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|Company||MELA Sciences (Nasdaq: MELA )|
|Submitted On:||Sept. 16, 2011|
|Stock Price at Underperform Recommendation:||$3.60|
MELA Sciences Profile
|Headquarters||Irvington, New York|
|Market Cap||$84.4 million|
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Sources: Capital IQ (a division of Standard & Poor's), Yahoo! Finance, and Motley Fool CAPS.
This Week's Pitch:
MELA is enjoying a nice double this month, courtesy of receiving a CE Mark designation for MelaFind in Europe. I was too cautious to red thumb then in the heat of enthusiasm last week, but it looks like the market has served me another opportunity. There's no question that the CE Mark is a positive development, but I believe that its significance is being overestimated by those bidding up the price of the stock.
With respect to drug marketing, an EMA approval carries similar weight to an American FDA approval. In this case, a regulatory body has made a specific determination that the benefits of a drug outweigh its risks. Such an approval carries significant weight as an endorsement of efficacy as well as a justification for insurance reimbursement.
On the other hand, the process of device approval differs significantly in the US and in Europe. While American device approvals are regulated by the FDA in a similar manner to drug approvals, the CE Mark is a much looser designation that does not appear to carry any significance regarding the efficacy of the device. The CE Mark indicates that the device is generally safe and functions in a technical way as described in the manufacturer's specifications. There is a substantial difference between this technical functionality and an endorsement of medical efficacy. For example, CE Mark approval of an insulin pump might establish that the pump injects insulin underneath the skin at a certain rate as described in the manager's specifications. However, it would have no bearing on a claim by the manufacturer that the pump provided better control of blood sugar than two daily subcutaneous injections.
The CE Mark is not confined to medical devices. It is required for many different categories of machines and other instruments from hot water boilers to recreational craft. Despite extensive research, I was unable to determine what regulatory authority in Europe is responsible for conferring the CE Mark. I did come across one interesting paragraph that reads as follows:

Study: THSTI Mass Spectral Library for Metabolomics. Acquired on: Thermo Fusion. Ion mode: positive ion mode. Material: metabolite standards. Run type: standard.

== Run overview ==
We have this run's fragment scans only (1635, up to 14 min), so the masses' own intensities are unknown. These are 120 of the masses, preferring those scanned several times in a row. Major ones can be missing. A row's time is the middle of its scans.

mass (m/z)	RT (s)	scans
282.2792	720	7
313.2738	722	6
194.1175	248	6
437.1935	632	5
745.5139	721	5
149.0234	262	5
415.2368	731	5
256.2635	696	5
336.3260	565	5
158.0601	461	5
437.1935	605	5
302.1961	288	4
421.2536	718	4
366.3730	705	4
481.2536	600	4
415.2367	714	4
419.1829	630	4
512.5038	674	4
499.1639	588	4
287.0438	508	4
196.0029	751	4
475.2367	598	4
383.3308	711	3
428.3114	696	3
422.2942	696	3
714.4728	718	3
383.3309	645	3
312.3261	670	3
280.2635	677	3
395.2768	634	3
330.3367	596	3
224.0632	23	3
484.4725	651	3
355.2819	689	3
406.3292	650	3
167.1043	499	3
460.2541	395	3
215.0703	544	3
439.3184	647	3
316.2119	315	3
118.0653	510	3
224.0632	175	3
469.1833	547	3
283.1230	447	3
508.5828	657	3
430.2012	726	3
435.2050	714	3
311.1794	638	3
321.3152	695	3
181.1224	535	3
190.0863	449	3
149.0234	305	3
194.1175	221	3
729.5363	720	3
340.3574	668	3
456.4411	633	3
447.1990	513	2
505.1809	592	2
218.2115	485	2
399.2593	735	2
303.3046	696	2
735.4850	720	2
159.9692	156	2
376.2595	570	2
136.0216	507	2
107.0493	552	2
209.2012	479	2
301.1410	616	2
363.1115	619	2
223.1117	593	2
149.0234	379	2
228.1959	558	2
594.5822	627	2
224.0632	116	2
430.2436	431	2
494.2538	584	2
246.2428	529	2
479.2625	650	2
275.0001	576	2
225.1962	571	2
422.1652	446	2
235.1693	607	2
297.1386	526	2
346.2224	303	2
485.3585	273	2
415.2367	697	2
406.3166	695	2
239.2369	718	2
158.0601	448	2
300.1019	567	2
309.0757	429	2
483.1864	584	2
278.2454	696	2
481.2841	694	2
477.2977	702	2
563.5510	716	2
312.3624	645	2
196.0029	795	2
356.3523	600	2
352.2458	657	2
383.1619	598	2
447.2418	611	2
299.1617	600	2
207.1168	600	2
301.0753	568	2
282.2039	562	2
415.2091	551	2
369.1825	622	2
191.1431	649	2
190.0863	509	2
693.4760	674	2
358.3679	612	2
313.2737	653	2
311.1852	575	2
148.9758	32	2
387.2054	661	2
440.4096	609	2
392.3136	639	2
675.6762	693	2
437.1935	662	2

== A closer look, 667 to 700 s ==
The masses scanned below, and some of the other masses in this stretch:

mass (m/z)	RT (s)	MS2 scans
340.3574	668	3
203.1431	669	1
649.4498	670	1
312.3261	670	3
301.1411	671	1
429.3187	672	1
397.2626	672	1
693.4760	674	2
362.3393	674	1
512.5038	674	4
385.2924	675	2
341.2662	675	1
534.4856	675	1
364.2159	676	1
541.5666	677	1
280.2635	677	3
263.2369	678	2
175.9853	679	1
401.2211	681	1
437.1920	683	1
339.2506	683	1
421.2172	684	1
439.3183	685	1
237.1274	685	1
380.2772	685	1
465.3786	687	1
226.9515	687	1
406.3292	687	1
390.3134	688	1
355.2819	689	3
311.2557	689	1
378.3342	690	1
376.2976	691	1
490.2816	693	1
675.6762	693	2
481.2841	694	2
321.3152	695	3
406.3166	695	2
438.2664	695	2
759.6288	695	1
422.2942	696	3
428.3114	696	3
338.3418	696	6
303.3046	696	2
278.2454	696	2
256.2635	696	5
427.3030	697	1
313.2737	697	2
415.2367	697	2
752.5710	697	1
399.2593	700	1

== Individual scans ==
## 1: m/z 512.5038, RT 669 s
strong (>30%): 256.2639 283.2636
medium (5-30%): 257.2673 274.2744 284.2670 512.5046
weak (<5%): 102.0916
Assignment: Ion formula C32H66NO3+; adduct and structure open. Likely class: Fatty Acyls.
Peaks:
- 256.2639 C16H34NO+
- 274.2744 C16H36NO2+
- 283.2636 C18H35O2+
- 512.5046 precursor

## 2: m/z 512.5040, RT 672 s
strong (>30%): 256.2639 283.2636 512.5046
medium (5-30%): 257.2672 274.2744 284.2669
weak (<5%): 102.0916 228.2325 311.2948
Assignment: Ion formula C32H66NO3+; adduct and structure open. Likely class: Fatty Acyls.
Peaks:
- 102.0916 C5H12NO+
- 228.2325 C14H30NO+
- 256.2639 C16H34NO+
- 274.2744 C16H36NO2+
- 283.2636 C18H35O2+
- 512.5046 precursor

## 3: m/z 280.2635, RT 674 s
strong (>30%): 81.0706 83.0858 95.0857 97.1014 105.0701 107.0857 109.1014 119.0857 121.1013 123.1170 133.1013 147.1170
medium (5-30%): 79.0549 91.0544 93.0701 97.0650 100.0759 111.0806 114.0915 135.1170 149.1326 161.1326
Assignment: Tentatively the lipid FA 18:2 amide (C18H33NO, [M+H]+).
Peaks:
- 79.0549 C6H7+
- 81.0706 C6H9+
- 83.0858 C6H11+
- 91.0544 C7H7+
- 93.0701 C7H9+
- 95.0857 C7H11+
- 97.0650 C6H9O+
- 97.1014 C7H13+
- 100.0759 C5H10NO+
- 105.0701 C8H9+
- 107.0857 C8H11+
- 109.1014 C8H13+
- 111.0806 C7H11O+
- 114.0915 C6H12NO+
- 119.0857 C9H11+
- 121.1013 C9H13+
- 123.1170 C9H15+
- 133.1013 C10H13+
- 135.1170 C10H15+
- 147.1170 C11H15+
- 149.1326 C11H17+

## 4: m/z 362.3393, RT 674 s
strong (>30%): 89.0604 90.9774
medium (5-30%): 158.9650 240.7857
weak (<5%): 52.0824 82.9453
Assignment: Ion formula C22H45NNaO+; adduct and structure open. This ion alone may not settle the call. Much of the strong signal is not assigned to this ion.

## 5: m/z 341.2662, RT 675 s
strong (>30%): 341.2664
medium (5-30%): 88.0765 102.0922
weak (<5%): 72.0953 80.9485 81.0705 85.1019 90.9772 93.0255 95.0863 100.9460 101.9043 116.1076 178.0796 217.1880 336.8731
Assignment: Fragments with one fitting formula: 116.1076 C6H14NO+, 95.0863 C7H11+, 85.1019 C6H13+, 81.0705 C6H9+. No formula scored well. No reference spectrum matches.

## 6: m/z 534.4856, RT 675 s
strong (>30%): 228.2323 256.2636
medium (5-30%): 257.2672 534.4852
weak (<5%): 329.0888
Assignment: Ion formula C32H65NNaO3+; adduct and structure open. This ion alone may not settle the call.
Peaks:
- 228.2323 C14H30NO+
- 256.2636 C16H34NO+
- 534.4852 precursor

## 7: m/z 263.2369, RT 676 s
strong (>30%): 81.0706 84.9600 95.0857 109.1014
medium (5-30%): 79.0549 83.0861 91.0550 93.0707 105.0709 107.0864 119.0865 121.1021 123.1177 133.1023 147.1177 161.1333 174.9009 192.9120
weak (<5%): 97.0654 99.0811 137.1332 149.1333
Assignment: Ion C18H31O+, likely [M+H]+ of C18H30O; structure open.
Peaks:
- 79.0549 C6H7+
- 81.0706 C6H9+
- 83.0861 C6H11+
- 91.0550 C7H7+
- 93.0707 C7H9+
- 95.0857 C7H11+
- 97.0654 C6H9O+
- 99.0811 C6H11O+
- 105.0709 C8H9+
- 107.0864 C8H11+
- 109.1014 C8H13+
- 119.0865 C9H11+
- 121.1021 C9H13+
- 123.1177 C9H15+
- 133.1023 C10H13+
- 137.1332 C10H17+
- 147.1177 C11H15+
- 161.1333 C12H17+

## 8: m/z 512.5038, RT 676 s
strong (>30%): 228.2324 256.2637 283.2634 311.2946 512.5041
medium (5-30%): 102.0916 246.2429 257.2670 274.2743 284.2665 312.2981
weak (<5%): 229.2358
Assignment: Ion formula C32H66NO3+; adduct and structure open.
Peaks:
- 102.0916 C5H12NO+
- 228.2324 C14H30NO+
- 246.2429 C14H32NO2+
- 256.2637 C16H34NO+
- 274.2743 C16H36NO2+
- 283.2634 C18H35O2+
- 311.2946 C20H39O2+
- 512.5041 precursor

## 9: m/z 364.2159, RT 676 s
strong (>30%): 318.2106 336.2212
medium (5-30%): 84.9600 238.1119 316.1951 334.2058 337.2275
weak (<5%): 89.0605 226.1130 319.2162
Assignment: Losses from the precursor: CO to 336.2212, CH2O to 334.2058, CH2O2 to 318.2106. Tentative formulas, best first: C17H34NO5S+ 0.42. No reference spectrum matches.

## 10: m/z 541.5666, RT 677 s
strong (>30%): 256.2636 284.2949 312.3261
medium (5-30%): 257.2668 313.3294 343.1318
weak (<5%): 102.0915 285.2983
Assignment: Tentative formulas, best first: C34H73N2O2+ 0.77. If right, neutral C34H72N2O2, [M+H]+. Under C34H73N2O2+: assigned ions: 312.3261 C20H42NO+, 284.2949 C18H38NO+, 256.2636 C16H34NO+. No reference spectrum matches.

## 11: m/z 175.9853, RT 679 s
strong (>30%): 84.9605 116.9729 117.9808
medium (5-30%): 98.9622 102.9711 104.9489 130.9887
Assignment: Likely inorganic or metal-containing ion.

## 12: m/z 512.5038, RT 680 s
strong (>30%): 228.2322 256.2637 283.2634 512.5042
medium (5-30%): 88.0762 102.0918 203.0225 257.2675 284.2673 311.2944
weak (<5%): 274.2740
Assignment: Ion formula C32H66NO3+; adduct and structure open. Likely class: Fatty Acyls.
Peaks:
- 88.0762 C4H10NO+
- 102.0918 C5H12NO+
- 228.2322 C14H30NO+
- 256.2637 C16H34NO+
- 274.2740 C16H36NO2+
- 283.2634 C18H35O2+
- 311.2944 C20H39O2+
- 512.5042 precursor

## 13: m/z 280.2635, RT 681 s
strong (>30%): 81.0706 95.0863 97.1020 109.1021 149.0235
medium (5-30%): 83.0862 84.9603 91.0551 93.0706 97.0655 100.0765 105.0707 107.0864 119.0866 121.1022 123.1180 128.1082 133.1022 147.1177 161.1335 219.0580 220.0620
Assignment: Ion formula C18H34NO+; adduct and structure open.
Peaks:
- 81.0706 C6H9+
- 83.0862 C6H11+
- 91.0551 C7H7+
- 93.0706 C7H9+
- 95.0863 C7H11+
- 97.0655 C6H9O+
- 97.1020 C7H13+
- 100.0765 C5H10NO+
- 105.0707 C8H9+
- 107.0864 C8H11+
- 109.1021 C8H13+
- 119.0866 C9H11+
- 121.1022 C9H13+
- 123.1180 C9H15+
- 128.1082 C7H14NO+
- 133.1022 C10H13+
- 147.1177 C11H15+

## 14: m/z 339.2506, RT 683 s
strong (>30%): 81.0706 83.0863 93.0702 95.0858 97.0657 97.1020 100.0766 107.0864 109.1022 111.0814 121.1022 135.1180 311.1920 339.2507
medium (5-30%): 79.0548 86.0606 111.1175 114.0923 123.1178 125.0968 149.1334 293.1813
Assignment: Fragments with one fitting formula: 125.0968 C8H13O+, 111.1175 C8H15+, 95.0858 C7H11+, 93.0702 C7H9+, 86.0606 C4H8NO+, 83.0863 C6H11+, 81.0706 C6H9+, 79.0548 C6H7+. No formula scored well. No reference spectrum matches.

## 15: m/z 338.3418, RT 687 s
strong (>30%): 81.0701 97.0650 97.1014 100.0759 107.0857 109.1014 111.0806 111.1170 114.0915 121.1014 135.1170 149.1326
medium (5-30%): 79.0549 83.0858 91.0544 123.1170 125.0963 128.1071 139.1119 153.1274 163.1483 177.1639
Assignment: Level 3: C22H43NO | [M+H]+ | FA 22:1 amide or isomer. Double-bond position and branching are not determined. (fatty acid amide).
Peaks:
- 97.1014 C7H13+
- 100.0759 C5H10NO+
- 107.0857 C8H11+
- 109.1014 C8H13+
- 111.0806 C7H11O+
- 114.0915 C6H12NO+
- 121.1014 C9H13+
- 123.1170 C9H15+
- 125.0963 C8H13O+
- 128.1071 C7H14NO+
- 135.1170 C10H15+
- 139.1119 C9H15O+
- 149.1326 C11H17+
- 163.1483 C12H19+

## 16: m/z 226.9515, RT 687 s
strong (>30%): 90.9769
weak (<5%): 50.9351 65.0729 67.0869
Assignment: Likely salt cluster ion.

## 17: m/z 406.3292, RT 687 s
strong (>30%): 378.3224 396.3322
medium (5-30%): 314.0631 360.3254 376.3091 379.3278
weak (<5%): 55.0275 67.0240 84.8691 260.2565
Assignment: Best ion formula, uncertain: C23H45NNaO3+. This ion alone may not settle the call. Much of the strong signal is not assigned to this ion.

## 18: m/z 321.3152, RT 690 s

It is the responsibility of the manufacturer to determine whether or not a product is eligible to be CE marked. After the product has been assessed according to one of the conformity assessment procedures required in the applicable directive(s) and the manufacturer is satisfied the product meets the essential requirements of the directive(s) which apply to the product, the general requirement is that a responsible officer of the manufacturer completes an EC declaration of conformity. The manufacturer can then affix the CE marking to a product.
When translated from bureaucratese this paragraph seems to indicate that a CE Mark is essentially self-awarded according to an honor system, at least for some categories of devices. While the process may be different for medical devices, it seems clear to me that CE marking is more of a bureaucratic stamp than a regulatory step of any significance.
Like Cytori (Nasdaq: CYTX ) , Delcath (Nasdaq: DCTH ) , and many others before them, MELA was quick to trumpet the CE Mark in a press release as "European approval." It remains to be seen whether this designation will translate into European sales of the device which is in regulatory limbo with the FDA and whose PMA will likely never be approved. I suspect that European physicians and dermatologists won't be fooled by the company's spin of their validation study data and come to a conclusion more similar to mine as delineated here: http://caps.fool.com/Pitch/MELA/5311582/lots-of-interesting-pitches-al.aspx.